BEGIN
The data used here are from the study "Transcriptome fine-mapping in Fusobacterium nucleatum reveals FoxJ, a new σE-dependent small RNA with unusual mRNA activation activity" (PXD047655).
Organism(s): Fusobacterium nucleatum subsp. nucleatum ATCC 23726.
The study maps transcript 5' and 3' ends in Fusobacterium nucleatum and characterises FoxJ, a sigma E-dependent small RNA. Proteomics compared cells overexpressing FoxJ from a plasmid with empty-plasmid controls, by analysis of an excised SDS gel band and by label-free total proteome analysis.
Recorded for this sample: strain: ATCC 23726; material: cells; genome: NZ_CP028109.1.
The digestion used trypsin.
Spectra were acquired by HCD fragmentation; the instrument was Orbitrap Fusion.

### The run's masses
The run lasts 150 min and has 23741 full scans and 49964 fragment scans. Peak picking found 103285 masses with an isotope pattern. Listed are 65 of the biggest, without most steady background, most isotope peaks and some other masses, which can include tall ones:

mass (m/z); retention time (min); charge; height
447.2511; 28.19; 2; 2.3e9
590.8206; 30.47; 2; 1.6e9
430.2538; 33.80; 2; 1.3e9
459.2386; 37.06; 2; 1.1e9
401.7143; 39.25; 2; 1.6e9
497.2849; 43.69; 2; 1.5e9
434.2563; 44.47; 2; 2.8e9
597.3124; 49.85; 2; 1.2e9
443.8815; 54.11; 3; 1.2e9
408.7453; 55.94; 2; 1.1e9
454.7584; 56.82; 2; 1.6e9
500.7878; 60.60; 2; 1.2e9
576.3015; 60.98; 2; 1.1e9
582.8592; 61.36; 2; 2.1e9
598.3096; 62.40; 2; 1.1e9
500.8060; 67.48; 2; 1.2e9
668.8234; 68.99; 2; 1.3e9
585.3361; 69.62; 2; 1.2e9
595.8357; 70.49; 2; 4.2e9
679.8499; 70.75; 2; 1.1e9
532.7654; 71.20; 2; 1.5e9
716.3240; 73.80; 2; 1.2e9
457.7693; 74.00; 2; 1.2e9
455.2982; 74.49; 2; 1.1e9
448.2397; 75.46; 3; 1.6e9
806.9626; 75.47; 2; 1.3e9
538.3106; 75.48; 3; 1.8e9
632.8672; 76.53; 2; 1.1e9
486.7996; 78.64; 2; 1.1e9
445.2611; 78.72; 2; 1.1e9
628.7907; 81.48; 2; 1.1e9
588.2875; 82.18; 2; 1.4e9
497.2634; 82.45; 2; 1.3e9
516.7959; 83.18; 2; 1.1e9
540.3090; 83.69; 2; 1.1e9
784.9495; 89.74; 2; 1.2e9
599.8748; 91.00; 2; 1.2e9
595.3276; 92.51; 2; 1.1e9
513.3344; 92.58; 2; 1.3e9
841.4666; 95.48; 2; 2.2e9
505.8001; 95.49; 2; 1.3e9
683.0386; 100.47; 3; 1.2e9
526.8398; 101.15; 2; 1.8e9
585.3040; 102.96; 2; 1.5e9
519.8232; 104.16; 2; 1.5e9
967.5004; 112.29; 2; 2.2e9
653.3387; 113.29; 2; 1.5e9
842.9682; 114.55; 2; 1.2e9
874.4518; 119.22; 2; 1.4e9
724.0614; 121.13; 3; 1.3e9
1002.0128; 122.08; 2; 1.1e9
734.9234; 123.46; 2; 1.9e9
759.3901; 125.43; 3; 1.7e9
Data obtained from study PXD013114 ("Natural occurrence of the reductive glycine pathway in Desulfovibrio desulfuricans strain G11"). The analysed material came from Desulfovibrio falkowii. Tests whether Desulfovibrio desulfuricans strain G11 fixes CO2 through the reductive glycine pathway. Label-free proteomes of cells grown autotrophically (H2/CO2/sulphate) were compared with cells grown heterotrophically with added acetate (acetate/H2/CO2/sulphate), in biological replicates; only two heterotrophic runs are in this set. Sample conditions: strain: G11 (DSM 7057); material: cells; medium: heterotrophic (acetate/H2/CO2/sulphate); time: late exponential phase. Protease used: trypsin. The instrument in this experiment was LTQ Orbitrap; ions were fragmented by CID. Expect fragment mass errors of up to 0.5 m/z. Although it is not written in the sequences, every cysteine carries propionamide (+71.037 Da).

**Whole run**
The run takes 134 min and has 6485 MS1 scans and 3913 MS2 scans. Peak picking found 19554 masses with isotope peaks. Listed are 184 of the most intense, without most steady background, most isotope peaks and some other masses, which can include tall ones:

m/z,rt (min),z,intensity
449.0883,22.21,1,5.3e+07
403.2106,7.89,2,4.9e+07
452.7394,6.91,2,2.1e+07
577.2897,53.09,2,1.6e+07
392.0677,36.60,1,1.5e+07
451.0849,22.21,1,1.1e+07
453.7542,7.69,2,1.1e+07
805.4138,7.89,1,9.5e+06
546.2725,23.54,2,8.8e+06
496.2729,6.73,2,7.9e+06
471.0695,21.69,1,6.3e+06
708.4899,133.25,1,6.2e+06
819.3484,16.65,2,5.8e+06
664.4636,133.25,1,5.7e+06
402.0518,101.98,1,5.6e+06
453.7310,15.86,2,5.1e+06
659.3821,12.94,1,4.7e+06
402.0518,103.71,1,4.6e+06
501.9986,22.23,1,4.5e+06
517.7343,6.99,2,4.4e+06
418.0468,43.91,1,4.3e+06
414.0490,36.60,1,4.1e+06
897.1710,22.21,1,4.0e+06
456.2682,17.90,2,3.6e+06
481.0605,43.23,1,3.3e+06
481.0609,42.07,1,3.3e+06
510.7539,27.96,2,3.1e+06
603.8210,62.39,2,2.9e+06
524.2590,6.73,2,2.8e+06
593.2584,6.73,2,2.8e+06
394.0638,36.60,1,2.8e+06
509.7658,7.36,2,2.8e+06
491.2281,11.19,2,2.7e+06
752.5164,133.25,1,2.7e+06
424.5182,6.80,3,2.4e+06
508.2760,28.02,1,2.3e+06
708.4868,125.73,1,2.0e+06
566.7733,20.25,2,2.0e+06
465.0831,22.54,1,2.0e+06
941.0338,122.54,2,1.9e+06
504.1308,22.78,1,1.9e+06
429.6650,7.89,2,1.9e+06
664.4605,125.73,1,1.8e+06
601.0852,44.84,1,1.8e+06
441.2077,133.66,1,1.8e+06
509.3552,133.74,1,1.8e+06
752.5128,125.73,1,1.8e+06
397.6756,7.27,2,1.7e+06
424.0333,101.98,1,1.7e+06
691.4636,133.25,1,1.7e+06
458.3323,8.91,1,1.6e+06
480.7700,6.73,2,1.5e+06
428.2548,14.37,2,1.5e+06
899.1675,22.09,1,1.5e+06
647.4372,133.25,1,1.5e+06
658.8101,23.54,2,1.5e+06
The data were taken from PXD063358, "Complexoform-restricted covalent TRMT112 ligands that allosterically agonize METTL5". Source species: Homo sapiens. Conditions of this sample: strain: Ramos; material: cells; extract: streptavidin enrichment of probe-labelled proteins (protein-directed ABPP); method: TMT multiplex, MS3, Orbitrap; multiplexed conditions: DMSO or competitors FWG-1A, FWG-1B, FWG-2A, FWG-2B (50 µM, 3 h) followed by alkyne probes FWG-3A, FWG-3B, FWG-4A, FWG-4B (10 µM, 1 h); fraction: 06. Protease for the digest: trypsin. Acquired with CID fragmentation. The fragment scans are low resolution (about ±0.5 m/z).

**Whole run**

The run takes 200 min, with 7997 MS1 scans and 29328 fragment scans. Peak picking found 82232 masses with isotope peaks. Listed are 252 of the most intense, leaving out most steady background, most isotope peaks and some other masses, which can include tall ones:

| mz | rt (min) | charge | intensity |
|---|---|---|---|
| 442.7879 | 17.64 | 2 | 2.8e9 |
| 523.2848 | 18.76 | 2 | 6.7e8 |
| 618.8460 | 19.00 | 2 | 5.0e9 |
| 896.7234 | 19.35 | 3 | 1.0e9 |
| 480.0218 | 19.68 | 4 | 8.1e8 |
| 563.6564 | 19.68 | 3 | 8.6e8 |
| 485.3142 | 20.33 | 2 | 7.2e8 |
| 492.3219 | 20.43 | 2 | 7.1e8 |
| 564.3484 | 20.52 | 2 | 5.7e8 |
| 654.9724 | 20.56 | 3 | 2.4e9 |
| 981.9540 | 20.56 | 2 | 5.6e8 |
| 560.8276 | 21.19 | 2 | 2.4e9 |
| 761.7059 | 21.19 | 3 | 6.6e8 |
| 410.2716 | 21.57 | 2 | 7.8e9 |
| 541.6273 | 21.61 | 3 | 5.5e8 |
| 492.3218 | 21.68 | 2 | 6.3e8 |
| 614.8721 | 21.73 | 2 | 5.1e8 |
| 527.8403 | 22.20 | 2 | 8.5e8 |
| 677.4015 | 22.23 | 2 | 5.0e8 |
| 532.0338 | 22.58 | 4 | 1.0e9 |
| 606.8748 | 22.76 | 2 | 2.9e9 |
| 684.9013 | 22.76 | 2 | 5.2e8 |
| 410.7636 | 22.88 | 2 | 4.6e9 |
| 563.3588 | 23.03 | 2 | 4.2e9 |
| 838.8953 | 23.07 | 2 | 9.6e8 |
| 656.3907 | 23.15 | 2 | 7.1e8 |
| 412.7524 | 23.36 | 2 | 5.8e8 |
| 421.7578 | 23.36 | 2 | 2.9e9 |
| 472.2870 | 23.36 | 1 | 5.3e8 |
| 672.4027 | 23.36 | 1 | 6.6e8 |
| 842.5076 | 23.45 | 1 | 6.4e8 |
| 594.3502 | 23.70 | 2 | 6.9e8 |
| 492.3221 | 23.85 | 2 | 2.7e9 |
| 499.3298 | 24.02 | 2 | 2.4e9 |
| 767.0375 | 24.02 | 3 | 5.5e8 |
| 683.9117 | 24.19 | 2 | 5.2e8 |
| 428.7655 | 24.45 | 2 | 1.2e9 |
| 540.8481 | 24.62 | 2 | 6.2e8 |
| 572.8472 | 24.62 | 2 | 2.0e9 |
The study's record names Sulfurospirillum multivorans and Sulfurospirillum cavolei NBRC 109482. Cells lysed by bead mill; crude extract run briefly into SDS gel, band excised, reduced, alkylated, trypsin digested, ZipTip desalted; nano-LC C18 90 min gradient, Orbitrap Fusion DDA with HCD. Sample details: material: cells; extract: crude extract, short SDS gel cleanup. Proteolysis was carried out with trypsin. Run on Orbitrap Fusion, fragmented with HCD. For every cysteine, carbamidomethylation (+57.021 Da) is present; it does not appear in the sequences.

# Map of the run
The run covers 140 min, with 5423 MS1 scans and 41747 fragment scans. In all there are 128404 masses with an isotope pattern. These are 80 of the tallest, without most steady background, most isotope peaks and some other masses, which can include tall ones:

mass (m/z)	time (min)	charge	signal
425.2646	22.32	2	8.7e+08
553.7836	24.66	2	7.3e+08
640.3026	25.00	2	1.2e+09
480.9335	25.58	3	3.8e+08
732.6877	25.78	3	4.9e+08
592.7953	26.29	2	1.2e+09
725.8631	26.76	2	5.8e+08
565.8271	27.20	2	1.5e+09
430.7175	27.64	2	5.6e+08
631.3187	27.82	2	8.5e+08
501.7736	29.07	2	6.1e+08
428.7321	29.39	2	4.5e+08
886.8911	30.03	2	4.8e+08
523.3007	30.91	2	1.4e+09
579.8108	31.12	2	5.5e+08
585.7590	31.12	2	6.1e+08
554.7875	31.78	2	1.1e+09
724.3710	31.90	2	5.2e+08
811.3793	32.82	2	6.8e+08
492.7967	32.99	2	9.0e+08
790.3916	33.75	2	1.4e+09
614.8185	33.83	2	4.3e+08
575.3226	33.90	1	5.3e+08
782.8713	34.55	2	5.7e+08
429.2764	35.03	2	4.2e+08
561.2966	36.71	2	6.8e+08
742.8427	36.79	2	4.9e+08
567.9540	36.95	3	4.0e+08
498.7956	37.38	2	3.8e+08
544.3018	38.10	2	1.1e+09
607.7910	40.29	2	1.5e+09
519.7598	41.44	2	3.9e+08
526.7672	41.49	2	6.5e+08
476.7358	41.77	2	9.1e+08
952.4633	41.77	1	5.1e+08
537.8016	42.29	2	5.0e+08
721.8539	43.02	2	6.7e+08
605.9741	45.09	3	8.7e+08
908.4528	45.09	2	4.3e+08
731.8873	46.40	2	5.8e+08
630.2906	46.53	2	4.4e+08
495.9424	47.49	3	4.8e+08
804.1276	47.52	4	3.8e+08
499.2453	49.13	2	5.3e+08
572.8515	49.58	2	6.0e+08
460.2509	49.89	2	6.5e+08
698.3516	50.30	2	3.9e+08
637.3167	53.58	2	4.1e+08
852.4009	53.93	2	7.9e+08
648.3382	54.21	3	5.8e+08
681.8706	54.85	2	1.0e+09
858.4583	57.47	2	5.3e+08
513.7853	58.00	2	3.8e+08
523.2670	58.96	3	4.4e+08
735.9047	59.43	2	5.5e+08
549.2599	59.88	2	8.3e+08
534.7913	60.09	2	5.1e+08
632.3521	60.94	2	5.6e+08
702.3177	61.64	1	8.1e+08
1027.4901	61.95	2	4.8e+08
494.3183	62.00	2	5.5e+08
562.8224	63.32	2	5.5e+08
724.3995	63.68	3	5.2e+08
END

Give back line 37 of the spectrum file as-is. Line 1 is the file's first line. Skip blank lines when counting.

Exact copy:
632.8672; 76.53; 2; 1.1e9